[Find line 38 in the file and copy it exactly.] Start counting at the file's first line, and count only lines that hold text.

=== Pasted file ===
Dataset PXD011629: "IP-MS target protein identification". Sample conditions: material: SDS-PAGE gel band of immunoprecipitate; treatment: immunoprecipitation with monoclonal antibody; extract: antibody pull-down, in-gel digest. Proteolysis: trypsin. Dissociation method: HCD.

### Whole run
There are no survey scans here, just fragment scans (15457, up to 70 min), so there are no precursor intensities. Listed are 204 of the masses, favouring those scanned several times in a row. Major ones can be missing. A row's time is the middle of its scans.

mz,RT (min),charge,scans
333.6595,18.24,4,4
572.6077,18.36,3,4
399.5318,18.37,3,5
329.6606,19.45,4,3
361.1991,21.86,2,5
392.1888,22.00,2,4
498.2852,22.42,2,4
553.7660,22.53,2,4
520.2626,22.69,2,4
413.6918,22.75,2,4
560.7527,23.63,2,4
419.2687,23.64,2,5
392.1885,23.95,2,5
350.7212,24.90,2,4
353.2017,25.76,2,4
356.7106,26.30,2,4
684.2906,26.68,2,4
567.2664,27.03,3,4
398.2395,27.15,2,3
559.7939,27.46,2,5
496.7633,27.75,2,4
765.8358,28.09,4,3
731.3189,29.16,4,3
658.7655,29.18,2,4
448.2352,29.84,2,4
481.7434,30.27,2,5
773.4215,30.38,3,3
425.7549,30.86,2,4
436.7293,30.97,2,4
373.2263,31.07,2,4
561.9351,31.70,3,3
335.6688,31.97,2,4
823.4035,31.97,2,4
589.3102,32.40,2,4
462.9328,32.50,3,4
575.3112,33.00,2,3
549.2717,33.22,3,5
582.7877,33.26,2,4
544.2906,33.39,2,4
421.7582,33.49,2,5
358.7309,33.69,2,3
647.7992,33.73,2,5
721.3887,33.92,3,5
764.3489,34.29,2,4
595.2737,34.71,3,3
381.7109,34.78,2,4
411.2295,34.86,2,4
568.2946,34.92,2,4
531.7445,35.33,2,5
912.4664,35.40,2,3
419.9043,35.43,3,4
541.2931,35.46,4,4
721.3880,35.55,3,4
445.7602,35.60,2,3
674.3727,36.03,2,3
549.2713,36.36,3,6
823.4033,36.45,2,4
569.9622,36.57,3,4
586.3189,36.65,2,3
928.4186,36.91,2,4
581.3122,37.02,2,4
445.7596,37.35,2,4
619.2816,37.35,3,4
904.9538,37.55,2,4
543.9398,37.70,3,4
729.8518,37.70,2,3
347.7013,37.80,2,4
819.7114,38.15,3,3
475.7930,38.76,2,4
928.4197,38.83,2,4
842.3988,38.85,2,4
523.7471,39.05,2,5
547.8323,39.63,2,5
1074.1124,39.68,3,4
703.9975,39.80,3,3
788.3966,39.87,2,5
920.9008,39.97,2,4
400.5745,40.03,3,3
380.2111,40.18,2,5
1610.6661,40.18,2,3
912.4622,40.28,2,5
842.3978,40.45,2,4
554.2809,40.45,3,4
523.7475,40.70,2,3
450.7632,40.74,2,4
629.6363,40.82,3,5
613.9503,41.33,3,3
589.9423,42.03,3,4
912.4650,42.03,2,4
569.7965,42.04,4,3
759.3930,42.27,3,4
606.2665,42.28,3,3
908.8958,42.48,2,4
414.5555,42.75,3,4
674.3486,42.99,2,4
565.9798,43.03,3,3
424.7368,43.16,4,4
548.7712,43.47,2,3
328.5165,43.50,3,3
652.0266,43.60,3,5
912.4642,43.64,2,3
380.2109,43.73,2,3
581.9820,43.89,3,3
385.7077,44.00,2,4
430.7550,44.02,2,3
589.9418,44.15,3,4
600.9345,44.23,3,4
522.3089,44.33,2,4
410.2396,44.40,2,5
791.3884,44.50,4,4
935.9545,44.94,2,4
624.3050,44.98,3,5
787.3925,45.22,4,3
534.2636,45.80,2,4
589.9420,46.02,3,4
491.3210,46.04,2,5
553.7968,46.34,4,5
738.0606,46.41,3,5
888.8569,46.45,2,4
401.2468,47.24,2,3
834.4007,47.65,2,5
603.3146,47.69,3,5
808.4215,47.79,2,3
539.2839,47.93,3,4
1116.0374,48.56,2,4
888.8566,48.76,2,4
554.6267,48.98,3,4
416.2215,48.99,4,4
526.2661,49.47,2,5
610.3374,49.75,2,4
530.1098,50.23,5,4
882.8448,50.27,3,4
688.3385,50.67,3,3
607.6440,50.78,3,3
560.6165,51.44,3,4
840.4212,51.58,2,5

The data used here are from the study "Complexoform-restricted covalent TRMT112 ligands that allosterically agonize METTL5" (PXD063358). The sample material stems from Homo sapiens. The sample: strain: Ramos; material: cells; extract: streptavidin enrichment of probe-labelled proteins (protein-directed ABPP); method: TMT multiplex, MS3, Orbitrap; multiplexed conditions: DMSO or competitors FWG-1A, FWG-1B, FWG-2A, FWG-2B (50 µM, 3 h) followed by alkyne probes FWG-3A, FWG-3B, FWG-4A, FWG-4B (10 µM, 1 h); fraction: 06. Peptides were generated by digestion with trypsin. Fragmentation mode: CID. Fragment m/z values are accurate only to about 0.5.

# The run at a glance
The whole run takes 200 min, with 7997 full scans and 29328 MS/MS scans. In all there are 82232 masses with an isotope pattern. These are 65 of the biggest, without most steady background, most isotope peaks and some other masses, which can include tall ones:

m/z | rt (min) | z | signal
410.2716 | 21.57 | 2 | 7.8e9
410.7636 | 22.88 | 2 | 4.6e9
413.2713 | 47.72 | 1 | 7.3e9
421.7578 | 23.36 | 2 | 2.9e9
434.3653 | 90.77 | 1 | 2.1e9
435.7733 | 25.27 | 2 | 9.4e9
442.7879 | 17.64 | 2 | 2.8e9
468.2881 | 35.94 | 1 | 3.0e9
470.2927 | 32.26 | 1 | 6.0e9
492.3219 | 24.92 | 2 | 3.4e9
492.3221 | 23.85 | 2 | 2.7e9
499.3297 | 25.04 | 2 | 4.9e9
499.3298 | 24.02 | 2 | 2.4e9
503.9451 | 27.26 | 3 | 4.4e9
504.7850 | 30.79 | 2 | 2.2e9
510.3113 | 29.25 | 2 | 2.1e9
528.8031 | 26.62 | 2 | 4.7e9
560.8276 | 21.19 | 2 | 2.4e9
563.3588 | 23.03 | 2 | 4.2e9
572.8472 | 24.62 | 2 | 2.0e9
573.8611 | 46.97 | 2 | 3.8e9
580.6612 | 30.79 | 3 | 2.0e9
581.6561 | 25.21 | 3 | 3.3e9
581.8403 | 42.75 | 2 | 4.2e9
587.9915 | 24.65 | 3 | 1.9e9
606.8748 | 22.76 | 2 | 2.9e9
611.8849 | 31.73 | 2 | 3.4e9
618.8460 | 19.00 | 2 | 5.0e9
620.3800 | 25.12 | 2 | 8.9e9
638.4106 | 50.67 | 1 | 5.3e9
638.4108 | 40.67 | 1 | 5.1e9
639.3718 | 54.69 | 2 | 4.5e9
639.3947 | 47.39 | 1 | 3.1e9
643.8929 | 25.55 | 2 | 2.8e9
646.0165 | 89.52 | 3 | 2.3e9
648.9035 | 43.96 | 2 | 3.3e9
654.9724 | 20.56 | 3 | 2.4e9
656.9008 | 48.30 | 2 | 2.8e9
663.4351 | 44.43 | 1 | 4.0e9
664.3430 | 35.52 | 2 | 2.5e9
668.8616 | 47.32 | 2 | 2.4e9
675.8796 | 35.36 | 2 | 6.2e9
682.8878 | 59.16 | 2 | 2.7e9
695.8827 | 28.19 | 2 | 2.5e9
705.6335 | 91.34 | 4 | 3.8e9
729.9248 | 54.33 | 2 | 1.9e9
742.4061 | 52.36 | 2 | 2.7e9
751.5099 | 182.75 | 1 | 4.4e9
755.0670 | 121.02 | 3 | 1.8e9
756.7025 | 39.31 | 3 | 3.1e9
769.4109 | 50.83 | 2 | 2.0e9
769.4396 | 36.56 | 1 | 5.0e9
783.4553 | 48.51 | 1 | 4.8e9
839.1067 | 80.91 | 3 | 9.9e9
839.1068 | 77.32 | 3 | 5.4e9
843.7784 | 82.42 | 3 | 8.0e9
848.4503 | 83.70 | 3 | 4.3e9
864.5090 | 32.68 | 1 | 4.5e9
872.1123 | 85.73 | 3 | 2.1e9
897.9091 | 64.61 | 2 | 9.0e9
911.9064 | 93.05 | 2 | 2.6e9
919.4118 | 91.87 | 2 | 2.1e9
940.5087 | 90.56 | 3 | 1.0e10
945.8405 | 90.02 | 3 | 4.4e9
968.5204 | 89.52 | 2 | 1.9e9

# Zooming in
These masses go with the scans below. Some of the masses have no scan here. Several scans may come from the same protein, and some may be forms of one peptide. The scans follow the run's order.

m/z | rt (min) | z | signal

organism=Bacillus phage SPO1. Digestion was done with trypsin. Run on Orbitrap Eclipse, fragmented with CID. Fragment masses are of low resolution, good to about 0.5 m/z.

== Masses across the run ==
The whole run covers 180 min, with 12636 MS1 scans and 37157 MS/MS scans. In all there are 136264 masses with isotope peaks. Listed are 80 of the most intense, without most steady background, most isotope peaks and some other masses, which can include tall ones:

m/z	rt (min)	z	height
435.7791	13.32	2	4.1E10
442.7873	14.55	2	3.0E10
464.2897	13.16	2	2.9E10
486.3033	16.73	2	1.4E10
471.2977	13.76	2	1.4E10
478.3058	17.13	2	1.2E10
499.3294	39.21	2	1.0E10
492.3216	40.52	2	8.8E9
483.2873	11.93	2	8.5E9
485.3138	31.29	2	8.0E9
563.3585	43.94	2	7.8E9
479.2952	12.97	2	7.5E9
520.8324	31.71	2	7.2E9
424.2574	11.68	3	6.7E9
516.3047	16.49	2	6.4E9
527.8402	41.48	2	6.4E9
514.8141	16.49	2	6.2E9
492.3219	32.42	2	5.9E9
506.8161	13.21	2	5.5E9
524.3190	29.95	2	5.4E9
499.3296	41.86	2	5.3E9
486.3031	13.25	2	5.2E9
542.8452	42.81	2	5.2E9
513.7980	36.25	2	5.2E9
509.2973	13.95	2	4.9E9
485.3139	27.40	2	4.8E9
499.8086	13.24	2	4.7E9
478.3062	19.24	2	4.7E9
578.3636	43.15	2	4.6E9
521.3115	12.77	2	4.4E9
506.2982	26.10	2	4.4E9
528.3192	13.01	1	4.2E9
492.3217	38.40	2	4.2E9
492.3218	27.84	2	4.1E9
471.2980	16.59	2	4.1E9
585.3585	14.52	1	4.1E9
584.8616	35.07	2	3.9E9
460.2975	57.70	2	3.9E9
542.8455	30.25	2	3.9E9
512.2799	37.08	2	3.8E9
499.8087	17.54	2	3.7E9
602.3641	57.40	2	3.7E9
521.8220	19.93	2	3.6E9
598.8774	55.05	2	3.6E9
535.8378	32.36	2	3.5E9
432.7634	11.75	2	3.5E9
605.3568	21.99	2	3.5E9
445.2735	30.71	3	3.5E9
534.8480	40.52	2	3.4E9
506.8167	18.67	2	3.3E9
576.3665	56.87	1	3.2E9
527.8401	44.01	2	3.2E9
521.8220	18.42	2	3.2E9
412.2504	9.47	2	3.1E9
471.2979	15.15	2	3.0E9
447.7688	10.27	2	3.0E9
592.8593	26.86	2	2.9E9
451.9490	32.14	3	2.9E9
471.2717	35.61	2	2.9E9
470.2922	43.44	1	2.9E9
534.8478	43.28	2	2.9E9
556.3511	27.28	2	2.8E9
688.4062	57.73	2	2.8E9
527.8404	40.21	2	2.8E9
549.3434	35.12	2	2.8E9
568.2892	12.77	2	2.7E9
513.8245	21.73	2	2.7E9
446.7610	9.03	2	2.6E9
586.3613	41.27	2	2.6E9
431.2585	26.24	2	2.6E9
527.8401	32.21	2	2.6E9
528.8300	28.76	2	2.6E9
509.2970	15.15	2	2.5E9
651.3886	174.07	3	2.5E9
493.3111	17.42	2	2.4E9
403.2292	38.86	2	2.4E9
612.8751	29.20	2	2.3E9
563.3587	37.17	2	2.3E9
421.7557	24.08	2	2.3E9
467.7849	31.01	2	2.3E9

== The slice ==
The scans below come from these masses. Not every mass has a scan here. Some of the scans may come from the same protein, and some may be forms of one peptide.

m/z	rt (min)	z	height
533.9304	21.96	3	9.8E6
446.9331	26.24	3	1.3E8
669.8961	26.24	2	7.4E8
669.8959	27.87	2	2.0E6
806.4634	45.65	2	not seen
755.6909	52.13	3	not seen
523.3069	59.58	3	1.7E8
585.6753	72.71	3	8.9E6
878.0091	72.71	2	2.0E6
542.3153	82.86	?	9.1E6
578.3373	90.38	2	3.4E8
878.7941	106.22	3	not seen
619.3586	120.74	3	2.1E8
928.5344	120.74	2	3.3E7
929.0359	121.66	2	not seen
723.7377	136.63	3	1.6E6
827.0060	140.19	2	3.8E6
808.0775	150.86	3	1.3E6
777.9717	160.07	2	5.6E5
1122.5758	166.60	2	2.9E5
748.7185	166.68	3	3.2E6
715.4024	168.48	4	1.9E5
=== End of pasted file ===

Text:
589.3102,32.40,2,4